The worst bar in the world.
There are some brilliant bars in the world. And there are some ghastly ones. Then there’s the worst of the lot
I’VE just been to the worst bar in the world. Over the years, I’ve been to some shockers, so why was this the worst? Only an assessment of my drinking past can shed light on the truth.
THE PRETENTIOUS COCKTAIL BAR
Australia has some of the best bars and bartenders in the world. Even so, there are barkeeps that you fear to ask for advice on what to drink. Don’t think that your choice will impress them either. That Red Hook or Boulevardier you ordered will still be greeted by the haughty mixologist as if you had asked for a generic bourbon and cola.
I could deal with this if it didn’t take 45 minutes to make each drink, and the garnishes didn’t need to be massaged, twisted, scorched or trampled on by a herd of teeny musk ox.
THE COCKTAILS ON TAP BAR
While I appreciate the romance of barrel-aged cocktails or individual bottles of your favourite tipple served in ice buckets, I think we can do without Negroni on tap and Cosmos made in bulk in a factory out by the airport. If I’d wanted something quick I’d have ordered a gin and soda, and let you put some spanked dill in it to make you feel like you were still practising your craft.
THE COVER CHARGE BAR
No fancy nuts? No band? No aperitivo snacks? Then I say no charge! Isn’t the money I’ll pay for drinks ample rental for this bar stool?
THE PSYCHOPATHIC OWNER BAR
These can take many forms: the racist little-englander who runs that quaint pub on the village green, the tattoosleeved hipster who’s doing you a favour by taking your money. But these pale beside the pub owner I worked with who had once tried to saw his twin brother’s head off with a broken beer glass. Ah, good times.
THE DULL HOTEL BAR
Don’t get me wrong, there are some truly wonderful bars in hotels around the world. From New York rooftops and LA poolsides to the home away from home feel of the always pumping bar at The Vineyard in Cape Town, the Sydney quayside views at Pier One and the impeccable cocktails at the American Bar in London’s Savoy. Make mine a Corpse Reviver #2 please. And in some Muslim countries, of course, the hotel is the only place where you can drink.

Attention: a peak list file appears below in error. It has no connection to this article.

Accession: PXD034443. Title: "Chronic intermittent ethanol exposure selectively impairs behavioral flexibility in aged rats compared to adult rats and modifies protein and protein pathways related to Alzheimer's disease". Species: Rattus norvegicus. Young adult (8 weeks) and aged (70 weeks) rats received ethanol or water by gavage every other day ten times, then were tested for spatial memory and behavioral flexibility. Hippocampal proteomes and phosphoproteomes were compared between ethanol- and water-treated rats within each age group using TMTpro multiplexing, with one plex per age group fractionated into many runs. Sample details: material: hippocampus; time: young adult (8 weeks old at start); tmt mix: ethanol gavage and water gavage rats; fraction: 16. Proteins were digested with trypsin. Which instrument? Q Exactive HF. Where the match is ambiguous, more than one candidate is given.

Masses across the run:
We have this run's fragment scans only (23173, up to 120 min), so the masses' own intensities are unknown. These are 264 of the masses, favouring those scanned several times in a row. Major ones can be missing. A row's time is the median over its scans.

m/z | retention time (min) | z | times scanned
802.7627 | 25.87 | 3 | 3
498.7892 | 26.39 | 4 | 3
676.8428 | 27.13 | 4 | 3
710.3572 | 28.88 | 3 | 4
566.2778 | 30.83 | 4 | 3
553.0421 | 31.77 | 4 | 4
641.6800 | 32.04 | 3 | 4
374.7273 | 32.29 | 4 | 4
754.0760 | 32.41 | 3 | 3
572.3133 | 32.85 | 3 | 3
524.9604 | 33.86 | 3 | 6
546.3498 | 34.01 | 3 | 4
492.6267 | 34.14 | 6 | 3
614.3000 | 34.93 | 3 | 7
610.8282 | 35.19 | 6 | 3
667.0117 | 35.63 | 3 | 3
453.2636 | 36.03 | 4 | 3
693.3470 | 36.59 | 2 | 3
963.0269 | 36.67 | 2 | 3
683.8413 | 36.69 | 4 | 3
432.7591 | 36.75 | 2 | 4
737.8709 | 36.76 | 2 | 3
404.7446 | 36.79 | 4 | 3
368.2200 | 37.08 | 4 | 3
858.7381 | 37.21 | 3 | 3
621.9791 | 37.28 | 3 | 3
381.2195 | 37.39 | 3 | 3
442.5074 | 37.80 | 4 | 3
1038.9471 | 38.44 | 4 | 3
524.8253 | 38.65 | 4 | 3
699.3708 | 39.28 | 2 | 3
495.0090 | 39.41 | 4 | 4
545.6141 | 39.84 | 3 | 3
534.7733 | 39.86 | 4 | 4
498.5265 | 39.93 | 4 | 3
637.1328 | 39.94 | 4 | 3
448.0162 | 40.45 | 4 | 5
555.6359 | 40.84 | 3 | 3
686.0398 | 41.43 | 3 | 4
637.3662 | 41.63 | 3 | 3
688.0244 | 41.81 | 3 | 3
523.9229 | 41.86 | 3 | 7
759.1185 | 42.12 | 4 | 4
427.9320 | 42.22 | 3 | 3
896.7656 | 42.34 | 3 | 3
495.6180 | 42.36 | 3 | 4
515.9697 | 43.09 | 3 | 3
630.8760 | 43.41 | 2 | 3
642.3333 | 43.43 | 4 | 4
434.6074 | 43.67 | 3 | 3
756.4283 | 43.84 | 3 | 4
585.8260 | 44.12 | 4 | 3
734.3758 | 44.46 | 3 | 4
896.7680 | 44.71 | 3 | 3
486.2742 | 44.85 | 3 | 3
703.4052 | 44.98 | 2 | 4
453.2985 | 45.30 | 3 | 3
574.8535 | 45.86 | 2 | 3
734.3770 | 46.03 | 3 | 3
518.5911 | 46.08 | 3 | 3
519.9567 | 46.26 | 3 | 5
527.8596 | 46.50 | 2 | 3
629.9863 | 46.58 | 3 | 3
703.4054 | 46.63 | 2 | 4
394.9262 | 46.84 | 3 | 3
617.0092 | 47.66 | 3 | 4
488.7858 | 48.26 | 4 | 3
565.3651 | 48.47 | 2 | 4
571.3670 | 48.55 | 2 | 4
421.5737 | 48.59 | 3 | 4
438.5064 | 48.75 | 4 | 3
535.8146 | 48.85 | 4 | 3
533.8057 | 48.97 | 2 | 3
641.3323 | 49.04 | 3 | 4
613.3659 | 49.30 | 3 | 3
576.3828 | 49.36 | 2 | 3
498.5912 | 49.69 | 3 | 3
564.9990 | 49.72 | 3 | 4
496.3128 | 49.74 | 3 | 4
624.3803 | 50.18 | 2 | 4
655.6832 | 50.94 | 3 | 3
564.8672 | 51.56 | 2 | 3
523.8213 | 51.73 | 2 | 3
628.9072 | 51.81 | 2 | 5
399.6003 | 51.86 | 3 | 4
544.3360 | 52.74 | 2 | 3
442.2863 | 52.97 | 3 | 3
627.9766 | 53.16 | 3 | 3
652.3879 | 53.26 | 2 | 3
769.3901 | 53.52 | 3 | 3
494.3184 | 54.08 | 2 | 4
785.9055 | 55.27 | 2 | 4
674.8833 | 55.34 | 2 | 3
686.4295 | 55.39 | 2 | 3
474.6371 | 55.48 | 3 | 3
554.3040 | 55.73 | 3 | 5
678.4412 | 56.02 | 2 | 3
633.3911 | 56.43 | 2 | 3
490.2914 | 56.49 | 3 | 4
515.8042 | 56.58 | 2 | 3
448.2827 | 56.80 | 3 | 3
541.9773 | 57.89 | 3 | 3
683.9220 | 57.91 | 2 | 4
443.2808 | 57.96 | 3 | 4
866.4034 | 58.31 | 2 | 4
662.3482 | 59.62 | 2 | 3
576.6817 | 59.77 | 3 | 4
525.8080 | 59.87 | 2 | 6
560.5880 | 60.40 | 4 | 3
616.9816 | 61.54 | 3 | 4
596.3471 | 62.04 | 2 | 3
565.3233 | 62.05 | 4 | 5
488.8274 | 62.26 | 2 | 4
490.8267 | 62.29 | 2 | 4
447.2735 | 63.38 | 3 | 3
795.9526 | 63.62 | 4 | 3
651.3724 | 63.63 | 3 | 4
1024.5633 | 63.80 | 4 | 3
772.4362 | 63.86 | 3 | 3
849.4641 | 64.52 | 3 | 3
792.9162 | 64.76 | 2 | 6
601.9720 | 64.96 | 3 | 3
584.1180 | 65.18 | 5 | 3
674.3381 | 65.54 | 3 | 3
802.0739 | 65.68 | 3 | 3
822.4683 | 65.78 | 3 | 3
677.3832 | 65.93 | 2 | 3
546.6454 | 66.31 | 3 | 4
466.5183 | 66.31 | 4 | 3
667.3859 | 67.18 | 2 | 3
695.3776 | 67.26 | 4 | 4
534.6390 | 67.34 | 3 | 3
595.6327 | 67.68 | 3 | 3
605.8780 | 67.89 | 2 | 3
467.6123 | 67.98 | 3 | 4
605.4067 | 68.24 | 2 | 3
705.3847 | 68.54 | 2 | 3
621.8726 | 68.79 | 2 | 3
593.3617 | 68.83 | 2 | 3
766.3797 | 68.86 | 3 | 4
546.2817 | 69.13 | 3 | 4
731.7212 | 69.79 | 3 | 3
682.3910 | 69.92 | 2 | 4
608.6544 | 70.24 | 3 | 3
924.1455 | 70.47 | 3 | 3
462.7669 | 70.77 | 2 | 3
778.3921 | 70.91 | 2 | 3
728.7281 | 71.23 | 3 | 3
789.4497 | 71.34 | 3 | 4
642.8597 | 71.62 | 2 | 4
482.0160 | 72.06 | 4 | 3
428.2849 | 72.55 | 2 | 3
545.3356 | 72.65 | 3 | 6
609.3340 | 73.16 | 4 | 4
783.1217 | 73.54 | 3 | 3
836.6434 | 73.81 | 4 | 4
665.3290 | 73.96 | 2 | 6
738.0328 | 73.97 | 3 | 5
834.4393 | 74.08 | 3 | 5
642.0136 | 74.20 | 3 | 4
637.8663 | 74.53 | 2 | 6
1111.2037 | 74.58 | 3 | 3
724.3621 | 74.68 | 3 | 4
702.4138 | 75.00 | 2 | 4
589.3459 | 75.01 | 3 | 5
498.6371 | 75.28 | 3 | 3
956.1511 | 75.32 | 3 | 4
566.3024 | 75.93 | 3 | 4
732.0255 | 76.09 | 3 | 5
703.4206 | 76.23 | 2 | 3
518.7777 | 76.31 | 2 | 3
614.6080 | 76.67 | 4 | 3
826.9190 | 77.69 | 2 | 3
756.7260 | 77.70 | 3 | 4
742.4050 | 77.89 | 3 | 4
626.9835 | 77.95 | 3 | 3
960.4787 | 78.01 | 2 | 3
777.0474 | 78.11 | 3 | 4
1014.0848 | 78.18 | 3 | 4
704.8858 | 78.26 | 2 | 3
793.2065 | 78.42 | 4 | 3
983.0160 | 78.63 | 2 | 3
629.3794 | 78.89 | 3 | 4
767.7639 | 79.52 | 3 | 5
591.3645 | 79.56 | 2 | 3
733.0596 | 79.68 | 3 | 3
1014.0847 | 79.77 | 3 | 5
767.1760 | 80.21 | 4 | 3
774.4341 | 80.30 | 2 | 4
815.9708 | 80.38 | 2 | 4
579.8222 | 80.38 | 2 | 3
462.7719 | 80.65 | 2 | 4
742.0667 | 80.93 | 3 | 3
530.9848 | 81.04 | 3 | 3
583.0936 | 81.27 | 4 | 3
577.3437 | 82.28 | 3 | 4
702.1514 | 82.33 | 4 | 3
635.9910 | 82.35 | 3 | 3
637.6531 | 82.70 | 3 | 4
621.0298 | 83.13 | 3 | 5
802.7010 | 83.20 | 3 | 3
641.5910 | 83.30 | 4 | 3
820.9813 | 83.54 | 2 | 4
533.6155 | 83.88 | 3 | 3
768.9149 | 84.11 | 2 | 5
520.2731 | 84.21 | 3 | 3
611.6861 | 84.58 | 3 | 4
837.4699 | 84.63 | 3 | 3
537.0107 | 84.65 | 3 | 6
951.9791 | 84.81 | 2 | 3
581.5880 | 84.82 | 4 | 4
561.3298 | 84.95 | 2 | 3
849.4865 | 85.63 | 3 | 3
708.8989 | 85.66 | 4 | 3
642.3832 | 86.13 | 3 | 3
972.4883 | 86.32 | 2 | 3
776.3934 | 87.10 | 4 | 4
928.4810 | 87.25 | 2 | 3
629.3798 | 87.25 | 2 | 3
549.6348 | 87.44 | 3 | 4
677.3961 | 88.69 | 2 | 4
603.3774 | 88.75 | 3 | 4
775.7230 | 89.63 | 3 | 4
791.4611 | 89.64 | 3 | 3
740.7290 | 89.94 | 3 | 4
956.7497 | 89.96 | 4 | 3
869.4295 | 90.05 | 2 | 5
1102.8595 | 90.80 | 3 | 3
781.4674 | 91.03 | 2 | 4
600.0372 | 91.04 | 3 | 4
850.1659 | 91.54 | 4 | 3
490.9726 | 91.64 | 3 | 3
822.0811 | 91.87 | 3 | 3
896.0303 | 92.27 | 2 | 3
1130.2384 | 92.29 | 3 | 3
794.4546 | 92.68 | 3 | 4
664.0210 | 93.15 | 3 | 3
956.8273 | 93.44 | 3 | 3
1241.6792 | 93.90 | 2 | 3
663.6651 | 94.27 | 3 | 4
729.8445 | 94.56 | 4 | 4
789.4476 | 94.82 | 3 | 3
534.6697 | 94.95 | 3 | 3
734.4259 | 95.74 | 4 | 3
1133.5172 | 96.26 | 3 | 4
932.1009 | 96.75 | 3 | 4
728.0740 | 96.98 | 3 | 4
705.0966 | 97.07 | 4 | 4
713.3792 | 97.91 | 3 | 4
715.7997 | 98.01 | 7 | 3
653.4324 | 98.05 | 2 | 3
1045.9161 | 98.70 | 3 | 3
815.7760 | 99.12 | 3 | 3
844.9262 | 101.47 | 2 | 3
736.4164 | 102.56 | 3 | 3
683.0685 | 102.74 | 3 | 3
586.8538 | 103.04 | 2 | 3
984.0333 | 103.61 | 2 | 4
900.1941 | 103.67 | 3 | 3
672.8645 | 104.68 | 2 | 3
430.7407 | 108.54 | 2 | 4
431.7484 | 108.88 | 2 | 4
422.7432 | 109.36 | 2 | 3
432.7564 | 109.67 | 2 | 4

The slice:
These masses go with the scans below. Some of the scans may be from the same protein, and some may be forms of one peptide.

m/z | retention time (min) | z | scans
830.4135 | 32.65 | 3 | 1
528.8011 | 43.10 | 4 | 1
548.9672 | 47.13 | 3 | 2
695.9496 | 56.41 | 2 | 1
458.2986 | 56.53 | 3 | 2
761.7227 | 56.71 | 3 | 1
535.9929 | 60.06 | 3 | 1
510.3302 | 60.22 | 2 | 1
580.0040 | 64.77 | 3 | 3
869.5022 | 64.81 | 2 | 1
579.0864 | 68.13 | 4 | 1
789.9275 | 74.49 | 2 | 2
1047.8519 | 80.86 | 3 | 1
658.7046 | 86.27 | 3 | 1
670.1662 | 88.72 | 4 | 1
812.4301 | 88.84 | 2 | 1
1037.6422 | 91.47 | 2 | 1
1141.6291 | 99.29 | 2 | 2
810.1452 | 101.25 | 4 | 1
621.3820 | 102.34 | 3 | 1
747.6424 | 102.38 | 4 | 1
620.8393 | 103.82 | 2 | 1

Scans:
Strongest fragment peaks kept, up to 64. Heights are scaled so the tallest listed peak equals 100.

But at their worst, they are sad places full of lonely, corporate road warriors drinking by themselves and the occasional dead-eyed woman. These bars are particularly sad if there’s live music. The Sumatran jazz trio playing bad but jaunty versions of Celine Dion hits on the 50th floor of a Shanghai five-star was a low point for me.
THE CRIMINAL BAR
At least at a hotel bar you are unlikely to get shot in the face. When I lived in Bermondsey, deep in that part of the East End notorious for illegal dog fights, hardened criminals and even harder coppers, my local had a strict “no guns” policy for both police and crims. Still, it’s amazing the damage that can be done with an ashtray.
THE DOCKSIDE ALLEY BAR
If there is one place worse than shabby, low-life bars round major railway stations, it is their dockside counterparts. These are the sorts of venues where film noir private eyes might go to garner information by breaking fingers and sweet talking dames who are down on their luck.
In reality, though, there’s no such romance about a bar where the clientele carry knives never intended for cutting tricky nautical knots. I’ve had to run away from a few of these.
THE WORST BAR IN THE WORLD
It was my last night in Tokyo and spirits were high. On the surface, this corner bar looked great. Modern exterior, a heavy door that needs two to swing it open and the promise of a dozen craft beers on tap. What made it the worst bar in the world wasn’t a clientele of heavily tattooed yakuza picking their nails with katanas or a dead rat in the dunny (other places, other times), but the total absence of anything resembling hospitality or atmosphere.
The room sucked life from all who entered. The decor was aiming for cool and minimalist but instead got sterile and soulless. It was empty too – just a table of three nursing long-flat ales.
Then there were the rules, rules that even in the hottest bars would be indefensible. No big tables. No phones. No loud conversation. No seat for the friend who’d just joined us until she bought a drink. Oh, and that no phone rule also extended to using your phone to take photos. The final straw, however, was the ban on loud laughing. What other kind of laughing is there?
We hastily consumed our $20 beers and relocated to an empty, one-man cocktail bar over the road where a bartender in a crisp white jacket and nifty bow tie mixed classic drinks served in diamond-etched glasses.
We made our own music, he made a healthy profit and together we turned a bar disaster into a success.
GETTING CRAFTY Slowly prepared drinks in beakers can leave one cold.